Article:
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Effects of osteoporosis medications on bone fracture in patients with chronic kidney disease
  1. Chih-Chin Kao1,2,3,
  2. Pei-Chen Wu4,
  3. Ming-Tsang Chuang5,
  4. Shu-Ching Yeh1,3,
  5. Yen-Chung Lin1,2,3,
  6. Hsi-Hsien Chen1,2,3,
  7. Te-Chao Fang1,2,3,
  8. Wei-Chiao Chang6,7,
  9. Mai-Szu Wu2,3,8,
  10. Tzu-Hao Chang9,10
  1. 1Division of Nephrology, Department of Internal Medicine, Taipei Medical University Hospital, Taipei, Taiwan
  2. 2Division of Nephrology, Department of Internal Medicine, School of Medicine, College of Medicine, Taipei Medical University, Taipei, Taiwan
  3. 3Taipei Medical University-Research Center of Urology and Kidney (TMU-RCUK), Taipei Medical University, Taipei, Taiwan
  4. 4Division of Nephrology, Department of Internal Medicine, MacKay Memorial Hospital, Taipei, Taiwan
  5. 5Clinical Data Center, Office of Data Science, Taipei Medical University, Taipei, Taiwan
  6. 6Department of Clinical Pharmacy, College of Medicine, Taipei Medical University, Taipei, Taiwan
  7. 7Master Program for Clinical Pharmacogenomics and Pharmacoproteomics, School of Pharmacy, Taipei Medical University, Taipei, Taiwan
  8. 8Division of Nephrology, Department of Internal Medicine, Shuang-Ho Hospital, Taipei Medical University, New Taipei City, Taiwan
  9. 9Graduate Institute of Biomedical Informatics, College of Medical Science and Technology, Taipei Medical University, Taipei, Taiwan
  10. 10Clinical Big Data Research Center, Taipei Medical University Hospital, Taipei, Taiwan
  1. Correspondence to Professor Tzu-Hao Chang, Graduate Institute of Biomedical Informatics, Taipei Medical University, Taipei, Taiwan; kevinchang{at}tmu.edu.tw; Professor Mai-Szu Wu, Division of Nephrology, Department of Internal Medicine, School of Medicine, College of Medicine, Taipei Medical University, Taipei, Taiwan; maiszuwu{at}gmail.com

Abstract

Purpose of the study The risk of bone fracture is high in patients with chronic kidney disease (CKD), and aggressive treatment to reduce fragility fracture risk is the major strategy. However, the outcomes of osteoporosis medications in patients with CKD remain unclear.

Study design Patients with stage 3–5 CKD during 2011–2019 were enrolled. Patients were divided into two groups based on receiving osteoporosis medications (bisphosphonates, raloxifene, teriparatide or denosumab) or not. Two groups were matched at a 1:1 ratio by using propensity scores. The outcomes of interest were bone fractures, cardiovascular (CV) events and all-cause mortality. Cox proportional hazard regression models were applied to identify the risk factors. Additional stratified analyses by cumulative dose, treatment length and menopause condition were performed.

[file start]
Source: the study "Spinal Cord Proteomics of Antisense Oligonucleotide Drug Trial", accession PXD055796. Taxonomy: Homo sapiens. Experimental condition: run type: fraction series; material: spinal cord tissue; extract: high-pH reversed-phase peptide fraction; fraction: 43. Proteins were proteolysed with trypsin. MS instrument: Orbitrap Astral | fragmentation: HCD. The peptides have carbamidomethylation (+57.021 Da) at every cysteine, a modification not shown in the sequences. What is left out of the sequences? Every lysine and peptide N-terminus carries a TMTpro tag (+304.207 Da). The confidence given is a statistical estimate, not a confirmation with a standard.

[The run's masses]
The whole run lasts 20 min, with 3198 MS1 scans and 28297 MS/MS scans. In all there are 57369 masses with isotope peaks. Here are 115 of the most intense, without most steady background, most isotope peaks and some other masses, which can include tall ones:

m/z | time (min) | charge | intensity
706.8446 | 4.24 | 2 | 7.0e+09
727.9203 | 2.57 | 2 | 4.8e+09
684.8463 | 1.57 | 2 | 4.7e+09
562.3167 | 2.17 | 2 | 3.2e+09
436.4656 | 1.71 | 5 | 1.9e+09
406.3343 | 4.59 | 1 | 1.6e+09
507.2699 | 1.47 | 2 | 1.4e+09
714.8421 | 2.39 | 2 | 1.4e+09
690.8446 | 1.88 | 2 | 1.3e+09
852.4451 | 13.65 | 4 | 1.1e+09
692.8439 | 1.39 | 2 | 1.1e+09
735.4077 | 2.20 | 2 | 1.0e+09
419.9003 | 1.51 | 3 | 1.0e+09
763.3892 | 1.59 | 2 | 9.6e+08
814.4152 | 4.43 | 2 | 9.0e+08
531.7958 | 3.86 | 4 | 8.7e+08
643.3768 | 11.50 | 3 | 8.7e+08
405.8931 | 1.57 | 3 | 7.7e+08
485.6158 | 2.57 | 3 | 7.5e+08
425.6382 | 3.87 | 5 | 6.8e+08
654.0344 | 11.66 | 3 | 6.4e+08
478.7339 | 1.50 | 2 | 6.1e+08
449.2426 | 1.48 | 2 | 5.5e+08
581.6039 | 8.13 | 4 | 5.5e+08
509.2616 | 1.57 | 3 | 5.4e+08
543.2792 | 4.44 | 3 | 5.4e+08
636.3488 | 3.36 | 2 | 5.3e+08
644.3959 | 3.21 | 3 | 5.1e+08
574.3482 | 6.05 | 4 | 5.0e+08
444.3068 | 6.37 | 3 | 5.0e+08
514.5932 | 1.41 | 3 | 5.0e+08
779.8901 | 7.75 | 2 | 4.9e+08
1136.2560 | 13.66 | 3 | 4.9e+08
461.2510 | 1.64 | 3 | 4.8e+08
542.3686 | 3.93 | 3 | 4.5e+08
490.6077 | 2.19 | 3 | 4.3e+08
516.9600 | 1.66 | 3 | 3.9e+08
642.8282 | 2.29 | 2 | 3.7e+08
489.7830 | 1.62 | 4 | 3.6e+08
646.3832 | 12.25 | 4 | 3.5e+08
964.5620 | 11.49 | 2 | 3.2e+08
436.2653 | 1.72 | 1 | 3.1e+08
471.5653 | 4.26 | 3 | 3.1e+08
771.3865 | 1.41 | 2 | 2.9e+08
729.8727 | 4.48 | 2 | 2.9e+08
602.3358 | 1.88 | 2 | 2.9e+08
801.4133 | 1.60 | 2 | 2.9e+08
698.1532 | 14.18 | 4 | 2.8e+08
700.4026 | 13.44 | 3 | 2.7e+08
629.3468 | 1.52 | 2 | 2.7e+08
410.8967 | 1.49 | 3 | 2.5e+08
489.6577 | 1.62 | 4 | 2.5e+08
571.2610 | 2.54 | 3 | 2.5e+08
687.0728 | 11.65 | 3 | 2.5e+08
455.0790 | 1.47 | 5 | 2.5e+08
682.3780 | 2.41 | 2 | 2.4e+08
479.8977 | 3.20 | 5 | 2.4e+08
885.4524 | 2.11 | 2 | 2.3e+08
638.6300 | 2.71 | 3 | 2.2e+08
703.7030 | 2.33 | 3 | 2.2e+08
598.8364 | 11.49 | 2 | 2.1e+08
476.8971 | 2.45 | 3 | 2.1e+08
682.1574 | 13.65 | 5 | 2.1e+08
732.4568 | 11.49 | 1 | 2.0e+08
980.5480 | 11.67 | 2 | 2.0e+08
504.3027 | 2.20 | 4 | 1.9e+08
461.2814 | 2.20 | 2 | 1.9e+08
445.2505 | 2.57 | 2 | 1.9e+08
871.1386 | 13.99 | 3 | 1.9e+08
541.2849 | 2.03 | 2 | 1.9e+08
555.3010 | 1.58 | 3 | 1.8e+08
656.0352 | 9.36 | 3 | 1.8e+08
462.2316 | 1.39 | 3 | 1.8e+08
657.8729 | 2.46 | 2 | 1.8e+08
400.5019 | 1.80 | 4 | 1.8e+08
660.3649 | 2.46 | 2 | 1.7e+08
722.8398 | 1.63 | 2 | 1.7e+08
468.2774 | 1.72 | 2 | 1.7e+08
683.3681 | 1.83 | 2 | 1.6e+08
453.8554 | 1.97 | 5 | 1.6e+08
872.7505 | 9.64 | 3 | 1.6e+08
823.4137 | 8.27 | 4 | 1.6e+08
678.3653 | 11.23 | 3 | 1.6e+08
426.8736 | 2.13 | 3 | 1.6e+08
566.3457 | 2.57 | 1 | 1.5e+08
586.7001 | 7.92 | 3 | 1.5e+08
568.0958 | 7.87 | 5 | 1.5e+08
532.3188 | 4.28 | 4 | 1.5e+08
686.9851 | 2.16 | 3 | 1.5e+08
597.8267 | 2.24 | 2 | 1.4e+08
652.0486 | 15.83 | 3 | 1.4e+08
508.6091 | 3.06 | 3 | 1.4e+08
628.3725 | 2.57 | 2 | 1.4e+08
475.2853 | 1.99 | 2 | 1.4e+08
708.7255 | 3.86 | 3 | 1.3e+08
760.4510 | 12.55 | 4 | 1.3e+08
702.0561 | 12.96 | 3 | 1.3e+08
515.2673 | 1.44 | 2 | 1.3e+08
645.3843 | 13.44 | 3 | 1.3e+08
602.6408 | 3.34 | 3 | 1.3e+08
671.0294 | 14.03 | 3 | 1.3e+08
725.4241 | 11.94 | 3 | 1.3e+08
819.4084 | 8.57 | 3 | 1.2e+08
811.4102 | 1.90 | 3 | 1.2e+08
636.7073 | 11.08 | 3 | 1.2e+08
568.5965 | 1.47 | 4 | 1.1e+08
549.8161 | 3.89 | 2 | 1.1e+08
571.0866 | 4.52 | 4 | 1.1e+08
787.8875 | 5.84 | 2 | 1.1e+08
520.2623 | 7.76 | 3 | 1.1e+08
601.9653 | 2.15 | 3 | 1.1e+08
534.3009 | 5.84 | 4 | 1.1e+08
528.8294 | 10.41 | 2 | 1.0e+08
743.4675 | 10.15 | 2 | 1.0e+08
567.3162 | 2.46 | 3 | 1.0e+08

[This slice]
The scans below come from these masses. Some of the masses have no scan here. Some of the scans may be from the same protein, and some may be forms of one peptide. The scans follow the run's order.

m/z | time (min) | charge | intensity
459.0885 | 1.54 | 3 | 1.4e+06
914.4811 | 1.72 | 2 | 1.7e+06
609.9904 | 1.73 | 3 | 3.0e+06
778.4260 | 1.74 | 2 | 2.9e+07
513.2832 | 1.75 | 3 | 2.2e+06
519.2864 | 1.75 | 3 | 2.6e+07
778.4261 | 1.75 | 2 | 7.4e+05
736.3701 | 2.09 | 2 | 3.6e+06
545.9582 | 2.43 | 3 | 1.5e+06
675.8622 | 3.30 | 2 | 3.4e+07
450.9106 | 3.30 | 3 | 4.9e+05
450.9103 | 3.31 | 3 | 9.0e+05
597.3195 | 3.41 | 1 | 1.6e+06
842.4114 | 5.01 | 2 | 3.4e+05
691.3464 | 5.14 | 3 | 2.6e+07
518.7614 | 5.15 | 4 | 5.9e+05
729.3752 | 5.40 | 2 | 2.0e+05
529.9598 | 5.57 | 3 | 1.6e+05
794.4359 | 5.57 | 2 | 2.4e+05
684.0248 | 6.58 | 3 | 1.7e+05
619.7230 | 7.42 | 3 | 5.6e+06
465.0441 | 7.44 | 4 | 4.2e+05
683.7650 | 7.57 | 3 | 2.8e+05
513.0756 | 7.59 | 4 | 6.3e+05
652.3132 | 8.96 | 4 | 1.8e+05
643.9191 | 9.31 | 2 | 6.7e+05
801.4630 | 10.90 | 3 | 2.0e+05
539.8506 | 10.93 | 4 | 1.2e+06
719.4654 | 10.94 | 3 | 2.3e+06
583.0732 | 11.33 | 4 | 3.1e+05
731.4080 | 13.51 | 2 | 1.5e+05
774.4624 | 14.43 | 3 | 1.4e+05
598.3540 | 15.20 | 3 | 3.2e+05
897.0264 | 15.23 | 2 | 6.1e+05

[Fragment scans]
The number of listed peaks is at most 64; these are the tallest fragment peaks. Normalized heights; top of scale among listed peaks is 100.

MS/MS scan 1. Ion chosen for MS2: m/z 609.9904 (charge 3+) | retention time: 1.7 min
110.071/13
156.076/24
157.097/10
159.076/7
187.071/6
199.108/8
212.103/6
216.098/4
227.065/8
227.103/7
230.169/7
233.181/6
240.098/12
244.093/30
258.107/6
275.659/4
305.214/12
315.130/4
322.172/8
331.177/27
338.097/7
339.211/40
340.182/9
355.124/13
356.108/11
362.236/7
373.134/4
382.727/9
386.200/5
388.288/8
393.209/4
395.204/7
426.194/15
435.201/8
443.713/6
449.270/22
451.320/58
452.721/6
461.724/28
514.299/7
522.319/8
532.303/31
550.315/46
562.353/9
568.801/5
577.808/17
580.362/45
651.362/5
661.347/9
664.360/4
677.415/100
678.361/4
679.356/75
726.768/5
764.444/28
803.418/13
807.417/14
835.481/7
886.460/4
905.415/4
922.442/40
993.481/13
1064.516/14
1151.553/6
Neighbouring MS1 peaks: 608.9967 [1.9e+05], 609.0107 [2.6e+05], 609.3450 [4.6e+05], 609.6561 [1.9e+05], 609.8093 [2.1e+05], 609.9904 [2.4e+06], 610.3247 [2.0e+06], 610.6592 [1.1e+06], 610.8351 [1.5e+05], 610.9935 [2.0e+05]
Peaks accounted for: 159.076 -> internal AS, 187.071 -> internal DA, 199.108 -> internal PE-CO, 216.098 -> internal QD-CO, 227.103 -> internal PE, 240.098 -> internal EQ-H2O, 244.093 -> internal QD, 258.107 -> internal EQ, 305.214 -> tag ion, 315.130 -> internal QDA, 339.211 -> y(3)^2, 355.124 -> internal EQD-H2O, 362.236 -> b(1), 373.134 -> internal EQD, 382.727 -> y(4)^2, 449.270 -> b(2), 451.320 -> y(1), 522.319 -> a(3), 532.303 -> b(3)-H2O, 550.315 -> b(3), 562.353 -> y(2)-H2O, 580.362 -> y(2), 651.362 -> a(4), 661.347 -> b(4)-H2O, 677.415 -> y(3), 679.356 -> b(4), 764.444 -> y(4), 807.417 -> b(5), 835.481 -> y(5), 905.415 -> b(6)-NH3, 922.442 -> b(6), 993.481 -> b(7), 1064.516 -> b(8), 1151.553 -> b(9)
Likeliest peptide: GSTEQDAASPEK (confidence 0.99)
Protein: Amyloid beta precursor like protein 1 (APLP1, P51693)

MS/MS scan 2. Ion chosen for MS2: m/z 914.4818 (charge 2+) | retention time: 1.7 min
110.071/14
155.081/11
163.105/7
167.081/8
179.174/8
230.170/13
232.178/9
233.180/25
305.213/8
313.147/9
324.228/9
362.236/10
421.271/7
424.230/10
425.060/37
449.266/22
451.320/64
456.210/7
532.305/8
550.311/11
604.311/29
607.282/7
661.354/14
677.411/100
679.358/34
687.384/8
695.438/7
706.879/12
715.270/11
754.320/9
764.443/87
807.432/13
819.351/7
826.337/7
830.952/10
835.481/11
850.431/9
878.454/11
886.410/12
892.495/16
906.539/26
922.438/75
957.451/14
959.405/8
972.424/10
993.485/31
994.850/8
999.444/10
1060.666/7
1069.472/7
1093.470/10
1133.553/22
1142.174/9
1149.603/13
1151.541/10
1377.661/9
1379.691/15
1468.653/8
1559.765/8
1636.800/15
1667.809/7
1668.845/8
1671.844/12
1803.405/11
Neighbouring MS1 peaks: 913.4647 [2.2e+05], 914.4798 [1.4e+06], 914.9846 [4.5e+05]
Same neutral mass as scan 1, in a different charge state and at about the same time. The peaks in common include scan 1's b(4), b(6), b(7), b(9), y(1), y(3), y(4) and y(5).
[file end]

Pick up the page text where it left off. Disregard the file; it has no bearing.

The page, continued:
Results and conclusions 67 650 patients were included. After propensity score matching, 1654 patients were included in the study and control group, respectively. The mean age was 70.2±12.4 years, and 32.0% of patients were men. After a mean follow-up of 3.9 years, the incidence rates of bone fracture, CV events and all-cause mortality were 2.0, 1.7 and 6.5 per 1000 person-months, respectively. Multivariate analysis results showed that osteoporosis medications reduced the risk of CV events (HR, 0.35; 95% CI, 0.18 to 0.71; p=0.004), but did not alleviate the risks of bone fracture (HR, 1.48; 95% CI, 0.73 to 2.98; p=0.28) and all-cause mortality (HR, 0.93; 95% CI, 0.67 to 1.28; p=0.65). Stratified analysis showed that bisphosphonates users have most benefits in the reduction of CV events (HR, 0.26; 95% CI, 0.11 to 0.64; p=0.003). In conclusion, osteoporosis medications did not reduce the risk of bone fractures, or mortality, but improved CV outcomes in patients with CKD.

  • cardiology
  • kidney & urinary tract disorders
  • bone diseases

Data availability statement

Data are available upon reasonable request. The Taipei Medical University (TMU) only allows researchers to analyse the Taipei Medical University (TMU)-Affiliated Hospital Patient Profile Database, at the location within TMU. Currently, applications of this type have to be sent to the Taipei Medical University. There are at least requirements of an IRB approval and corresponding payment for using data.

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Data availability statement

Data are available upon reasonable request. The Taipei Medical University (TMU) only allows researchers to analyse the Taipei Medical University (TMU)-Affiliated Hospital Patient Profile Database, at the location within TMU. Currently, applications of this type have to be sent to the Taipei Medical University. There are at least requirements of an IRB approval and corresponding payment for using data.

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Footnotes

  • Contributors C-CK contributed to study concept and design; analysis and interpretation of data; drafting of the manuscript. P-CW contributed to analysis and interpretation of data; drafting of the manuscript. M-TC contributed to analysis and interpretation of data. S-CY contributed to revision of the draft. Y-CL contributed to interpretation of data. H-HC contributed to study concept and design. T-CF contributed to study concept and design; W-CC contributed to study concept and design. M-SW contributed to study concept and design T-HC contributed to study concept and design; final approval of the version to be published; responsible for the overall content, and acting as the guarantor.

  • Funding The study was supported by the funding and grants from Taiwan Ministry of Science and Technology (MOST 107-2314-B-038-019-MY3), Taipei Medical University (TMU109-AE1-B08), and Taipei Medical University Hospital (109TMU-TMUH-22).

  • Competing interests None declared.

  • Provenance and peer review Not commissioned; externally peer reviewed.